SANS Tip of the Day
The most recent SANS Institute Security Awareness Tips
Updated: 21 min 30 sec ago
Passphrases are the strongest type of passwords and the easiest to remember. Simply use an entire sentence for your password, such as "What time is coffee?" By using spaces and punctuation, you create a long password that is hard to guess but easy to remember.
A password is only as secure as the computer or network it is used on. As such, never log in to a sensitive account from a public computer, such as computers in a cyber cafe, hotel lobby or conference hall. Bad guys target public computers such as these and infect them on purpose. The moment you type your password on an infected computer, these cyber criminals can harvest your passwords. If you have no choice but to use a public computer, change your password at the next available opportunity you have access to a trusted computer.
The most effective steps you can take to secure your wireless network at home is to change the default admin password, enable WPA2 encryption and use a strong password for your wireless network.
Make sure each of your accounts has a separate, unique password. Can't remember all of your passwords/passphrases? Consider using a password manager to securely store all of them for you.
Report any identity theft immediately by following these steps:Contact the three major credit bureaus and have them place a fraud alert on your credit report.If a credit card was involved, contact the credit card company and have a new credit card with a new number issued.Contact your local law enforcement agency and file a report.File a complaint with the Federal Trade Commission.Document all conversations so you know whom you spoke to and when.
Keep in mind that digital data is not the only thing that needs to be protected. Paper documents also need to be protected. When disposing of any confidential documents, make sure they are shredded first or disposed of in bins for shredding. Also, be sure to lock up any sensitive documents before you go home at the end of the day.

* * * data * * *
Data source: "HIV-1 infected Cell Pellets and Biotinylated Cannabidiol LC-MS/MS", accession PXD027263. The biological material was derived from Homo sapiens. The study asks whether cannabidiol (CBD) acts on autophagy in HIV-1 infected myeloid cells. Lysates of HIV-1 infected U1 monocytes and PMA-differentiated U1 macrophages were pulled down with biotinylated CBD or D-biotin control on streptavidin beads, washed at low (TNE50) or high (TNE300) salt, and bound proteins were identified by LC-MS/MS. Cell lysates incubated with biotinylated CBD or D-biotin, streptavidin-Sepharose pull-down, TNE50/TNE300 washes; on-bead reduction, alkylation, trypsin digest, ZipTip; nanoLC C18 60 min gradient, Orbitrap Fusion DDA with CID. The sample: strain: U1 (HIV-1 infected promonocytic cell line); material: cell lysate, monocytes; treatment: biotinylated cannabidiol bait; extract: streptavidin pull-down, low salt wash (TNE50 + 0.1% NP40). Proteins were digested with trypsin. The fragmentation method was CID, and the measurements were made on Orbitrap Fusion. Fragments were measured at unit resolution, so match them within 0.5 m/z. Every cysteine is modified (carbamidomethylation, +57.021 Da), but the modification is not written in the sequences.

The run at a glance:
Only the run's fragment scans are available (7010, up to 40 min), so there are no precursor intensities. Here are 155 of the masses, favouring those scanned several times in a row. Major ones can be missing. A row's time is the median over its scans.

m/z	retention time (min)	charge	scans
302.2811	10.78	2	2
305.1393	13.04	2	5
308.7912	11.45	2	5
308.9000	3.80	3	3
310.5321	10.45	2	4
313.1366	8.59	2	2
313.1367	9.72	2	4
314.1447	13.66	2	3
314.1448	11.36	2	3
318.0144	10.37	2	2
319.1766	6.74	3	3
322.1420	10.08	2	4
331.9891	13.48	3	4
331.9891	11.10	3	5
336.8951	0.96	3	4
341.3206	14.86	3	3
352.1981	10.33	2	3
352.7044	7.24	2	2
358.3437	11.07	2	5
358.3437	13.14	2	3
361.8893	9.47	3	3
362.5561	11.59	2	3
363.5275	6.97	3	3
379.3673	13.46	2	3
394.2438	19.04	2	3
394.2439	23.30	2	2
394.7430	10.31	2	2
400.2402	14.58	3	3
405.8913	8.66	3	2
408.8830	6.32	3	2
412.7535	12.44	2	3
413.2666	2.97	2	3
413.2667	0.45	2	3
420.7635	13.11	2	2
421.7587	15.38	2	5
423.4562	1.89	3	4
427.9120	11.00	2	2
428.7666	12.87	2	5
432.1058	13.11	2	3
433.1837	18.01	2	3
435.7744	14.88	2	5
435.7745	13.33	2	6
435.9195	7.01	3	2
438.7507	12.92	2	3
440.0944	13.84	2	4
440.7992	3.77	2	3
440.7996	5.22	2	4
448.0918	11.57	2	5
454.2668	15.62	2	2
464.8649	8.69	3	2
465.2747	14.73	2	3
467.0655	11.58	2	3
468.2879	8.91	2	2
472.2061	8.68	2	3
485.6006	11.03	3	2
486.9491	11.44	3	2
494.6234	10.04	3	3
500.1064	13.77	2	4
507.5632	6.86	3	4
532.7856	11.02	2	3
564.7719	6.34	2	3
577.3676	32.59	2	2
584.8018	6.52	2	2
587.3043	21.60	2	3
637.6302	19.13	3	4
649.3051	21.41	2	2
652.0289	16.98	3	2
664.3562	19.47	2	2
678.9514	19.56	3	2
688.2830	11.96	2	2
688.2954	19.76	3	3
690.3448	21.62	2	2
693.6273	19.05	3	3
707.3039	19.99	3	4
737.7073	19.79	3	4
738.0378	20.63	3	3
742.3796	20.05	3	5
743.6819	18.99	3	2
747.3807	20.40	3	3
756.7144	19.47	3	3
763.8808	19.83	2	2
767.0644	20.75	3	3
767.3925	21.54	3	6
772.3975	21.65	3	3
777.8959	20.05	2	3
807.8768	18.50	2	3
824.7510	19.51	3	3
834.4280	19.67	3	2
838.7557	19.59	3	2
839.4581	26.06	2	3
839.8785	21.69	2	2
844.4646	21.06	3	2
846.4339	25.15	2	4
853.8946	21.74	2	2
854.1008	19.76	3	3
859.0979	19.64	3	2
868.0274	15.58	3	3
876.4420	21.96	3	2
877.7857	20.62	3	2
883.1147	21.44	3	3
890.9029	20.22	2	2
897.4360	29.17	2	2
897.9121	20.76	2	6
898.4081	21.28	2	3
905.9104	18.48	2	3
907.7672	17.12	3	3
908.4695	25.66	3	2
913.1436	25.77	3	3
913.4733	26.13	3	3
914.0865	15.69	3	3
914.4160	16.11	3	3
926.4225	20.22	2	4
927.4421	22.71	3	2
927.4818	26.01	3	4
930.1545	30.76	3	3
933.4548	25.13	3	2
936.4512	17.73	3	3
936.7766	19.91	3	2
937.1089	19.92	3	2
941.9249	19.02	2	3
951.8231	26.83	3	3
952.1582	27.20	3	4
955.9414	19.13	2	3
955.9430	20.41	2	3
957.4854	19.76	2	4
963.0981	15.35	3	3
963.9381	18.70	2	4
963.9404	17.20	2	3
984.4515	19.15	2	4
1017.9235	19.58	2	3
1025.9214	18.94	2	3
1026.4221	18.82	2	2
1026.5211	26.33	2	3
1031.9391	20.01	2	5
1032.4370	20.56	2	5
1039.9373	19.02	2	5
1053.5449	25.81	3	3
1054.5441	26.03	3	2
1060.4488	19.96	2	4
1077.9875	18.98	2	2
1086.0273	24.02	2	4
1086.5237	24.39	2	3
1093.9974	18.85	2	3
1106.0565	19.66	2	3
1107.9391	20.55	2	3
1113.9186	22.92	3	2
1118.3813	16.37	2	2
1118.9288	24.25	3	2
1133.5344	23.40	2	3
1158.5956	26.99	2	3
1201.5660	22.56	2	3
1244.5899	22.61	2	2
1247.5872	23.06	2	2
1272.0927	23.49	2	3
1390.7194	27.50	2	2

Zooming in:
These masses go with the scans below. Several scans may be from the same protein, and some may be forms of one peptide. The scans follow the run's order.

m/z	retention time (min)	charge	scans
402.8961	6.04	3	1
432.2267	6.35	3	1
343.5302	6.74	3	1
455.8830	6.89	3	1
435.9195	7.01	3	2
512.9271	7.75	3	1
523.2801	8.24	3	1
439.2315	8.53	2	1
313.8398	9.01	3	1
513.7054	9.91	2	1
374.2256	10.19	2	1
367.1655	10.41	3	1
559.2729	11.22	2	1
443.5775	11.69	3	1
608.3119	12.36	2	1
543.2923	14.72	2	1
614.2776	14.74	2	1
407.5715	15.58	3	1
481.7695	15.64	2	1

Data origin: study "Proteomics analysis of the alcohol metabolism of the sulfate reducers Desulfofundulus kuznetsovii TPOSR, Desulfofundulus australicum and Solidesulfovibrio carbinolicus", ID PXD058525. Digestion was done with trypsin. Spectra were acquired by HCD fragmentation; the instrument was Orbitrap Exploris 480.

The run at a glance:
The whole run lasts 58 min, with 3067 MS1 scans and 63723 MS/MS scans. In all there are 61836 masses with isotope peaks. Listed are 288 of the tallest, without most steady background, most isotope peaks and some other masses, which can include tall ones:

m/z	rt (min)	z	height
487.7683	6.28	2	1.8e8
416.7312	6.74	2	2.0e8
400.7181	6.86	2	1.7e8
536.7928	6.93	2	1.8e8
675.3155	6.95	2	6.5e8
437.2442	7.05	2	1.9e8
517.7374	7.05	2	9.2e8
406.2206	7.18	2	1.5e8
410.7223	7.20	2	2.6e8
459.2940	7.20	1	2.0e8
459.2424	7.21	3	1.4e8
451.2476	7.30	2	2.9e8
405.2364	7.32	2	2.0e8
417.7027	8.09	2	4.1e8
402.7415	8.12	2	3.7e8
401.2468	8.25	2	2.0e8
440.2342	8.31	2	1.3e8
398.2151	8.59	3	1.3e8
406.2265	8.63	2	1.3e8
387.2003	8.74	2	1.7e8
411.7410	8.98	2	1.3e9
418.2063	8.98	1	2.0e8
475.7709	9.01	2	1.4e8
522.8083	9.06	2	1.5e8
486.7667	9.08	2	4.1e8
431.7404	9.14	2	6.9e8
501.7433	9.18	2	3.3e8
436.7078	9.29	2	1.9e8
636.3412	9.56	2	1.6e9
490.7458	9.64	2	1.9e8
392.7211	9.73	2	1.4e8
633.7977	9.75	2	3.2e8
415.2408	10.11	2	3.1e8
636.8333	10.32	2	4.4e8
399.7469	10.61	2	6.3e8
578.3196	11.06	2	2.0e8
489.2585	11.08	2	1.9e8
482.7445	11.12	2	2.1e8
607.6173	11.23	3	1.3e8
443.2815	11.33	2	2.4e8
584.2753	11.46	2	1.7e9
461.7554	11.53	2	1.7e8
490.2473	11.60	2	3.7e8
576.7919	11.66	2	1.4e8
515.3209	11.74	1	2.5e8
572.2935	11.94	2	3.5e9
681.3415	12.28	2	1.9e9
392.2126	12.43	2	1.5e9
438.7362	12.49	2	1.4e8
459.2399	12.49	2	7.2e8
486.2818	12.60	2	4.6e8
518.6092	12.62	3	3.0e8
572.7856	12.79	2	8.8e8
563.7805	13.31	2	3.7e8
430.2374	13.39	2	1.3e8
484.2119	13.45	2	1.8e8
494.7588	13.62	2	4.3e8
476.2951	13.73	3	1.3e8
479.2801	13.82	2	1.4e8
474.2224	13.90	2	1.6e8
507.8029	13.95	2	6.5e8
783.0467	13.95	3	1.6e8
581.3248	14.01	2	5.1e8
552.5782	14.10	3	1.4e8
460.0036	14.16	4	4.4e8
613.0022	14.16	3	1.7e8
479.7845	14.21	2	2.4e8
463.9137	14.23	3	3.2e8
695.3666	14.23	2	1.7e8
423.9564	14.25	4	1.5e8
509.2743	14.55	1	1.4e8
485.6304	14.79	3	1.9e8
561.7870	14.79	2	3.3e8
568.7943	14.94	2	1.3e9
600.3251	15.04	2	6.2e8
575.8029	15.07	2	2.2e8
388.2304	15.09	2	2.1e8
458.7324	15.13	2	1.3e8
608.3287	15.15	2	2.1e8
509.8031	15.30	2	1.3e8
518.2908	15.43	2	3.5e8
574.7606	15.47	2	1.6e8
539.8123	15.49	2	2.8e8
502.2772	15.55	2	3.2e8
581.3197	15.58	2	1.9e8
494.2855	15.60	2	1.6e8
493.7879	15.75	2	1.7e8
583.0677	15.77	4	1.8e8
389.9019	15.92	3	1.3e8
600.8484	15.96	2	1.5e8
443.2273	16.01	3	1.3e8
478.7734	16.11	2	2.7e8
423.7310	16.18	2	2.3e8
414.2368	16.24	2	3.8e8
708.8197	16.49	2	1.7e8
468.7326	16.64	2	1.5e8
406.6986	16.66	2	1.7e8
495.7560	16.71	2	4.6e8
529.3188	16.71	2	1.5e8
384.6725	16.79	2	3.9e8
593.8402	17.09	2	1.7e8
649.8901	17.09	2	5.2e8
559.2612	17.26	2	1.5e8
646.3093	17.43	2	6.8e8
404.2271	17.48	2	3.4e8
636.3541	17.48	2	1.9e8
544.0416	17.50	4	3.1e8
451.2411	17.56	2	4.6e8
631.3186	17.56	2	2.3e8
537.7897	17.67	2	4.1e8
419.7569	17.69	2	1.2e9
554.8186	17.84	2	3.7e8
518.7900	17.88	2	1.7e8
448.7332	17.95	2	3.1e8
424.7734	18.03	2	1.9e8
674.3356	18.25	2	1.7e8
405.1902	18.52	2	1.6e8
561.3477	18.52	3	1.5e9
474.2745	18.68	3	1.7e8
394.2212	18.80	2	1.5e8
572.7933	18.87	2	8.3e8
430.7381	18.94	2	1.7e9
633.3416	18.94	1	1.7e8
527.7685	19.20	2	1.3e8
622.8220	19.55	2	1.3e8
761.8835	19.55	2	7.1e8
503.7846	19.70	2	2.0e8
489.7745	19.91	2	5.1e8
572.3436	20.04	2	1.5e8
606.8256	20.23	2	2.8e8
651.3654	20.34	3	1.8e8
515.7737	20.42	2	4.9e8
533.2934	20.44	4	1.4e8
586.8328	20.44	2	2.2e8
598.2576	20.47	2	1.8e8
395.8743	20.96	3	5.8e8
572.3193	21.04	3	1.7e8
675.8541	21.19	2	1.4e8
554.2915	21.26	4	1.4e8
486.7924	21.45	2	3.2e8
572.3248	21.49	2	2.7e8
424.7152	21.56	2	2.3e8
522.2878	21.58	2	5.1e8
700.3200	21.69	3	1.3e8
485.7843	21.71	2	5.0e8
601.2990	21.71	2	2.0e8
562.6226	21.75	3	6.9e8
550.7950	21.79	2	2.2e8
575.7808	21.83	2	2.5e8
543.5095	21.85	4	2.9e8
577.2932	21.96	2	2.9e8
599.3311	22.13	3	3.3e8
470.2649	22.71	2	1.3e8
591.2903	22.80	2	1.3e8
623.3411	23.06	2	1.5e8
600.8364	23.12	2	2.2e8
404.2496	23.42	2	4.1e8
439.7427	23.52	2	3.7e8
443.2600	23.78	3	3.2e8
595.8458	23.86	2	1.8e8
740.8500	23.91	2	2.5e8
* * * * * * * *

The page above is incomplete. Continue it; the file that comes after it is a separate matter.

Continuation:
The number one step for protecting your mobile device is making sure it has a strong passcode or password lock on it so only you can access it.
Eventually, we all have an accident or get hacked. And when we do, backups are often the only way to recover. Backups are cheap and easy; make sure you are backing up all of your personal information (such as family photos) on a regular basis.
When you forward an email to others or copy new people to an email thread, review all the content in the entire email and make sure the information contained in it is suitable for everyone. It is very easy to forward emails to others, not realizing there is highly sensitive information in the bottom of the email that people should not have access to.
When browsing online, encrypting your online activities is one of the best ways to protect yourself. Make sure your online connection is encrypted by making sure HTTPS is in the website address and that there is a green lock next to it.
When you delete a file, that file is actually still on your computer. The only way you can truly and securely remove a file is by wiping it or using some type of secure deletion.
When shopping online, always use your credit cards instead of a debit card. If any fraud happens, it is far easier to recover your money from a credit card transaction. Gift cards and one-time-use credit card numbers are even more secure.
Ultimately, common sense is your best protection. If an email, phone call or online message seems odd, suspicious or too good to be true, it may be an attack.
One of the most effective steps you can take to protect your cloud account is to make sure you are using two-step verification. In addition, always be sure you know exactly whom you are sharing files with. It is very easy to accidently share your files with the entire Internet when you think you are only sharing them with specific individuals.
Review your bank, credit card and financial statements regularly to identify unauthorized activity. This is one of the most effective ways to quickly detect if your bank account, credit card or identity has been compromised.
CEO Fraud is a type of targeted attack. It commonly involves a cyber criminally pretending to be your boss, then tricking or fooling you into sending the criminal highly sensitive information or initiating a wire transfer. Be highly suspicious of any emails demanding immediate action and/or asking you to bypass any security procedures.
Be careful: the more information you post online about yourself, the easier it is for a cyber attacker to target you and create custom attacks against you or your organization.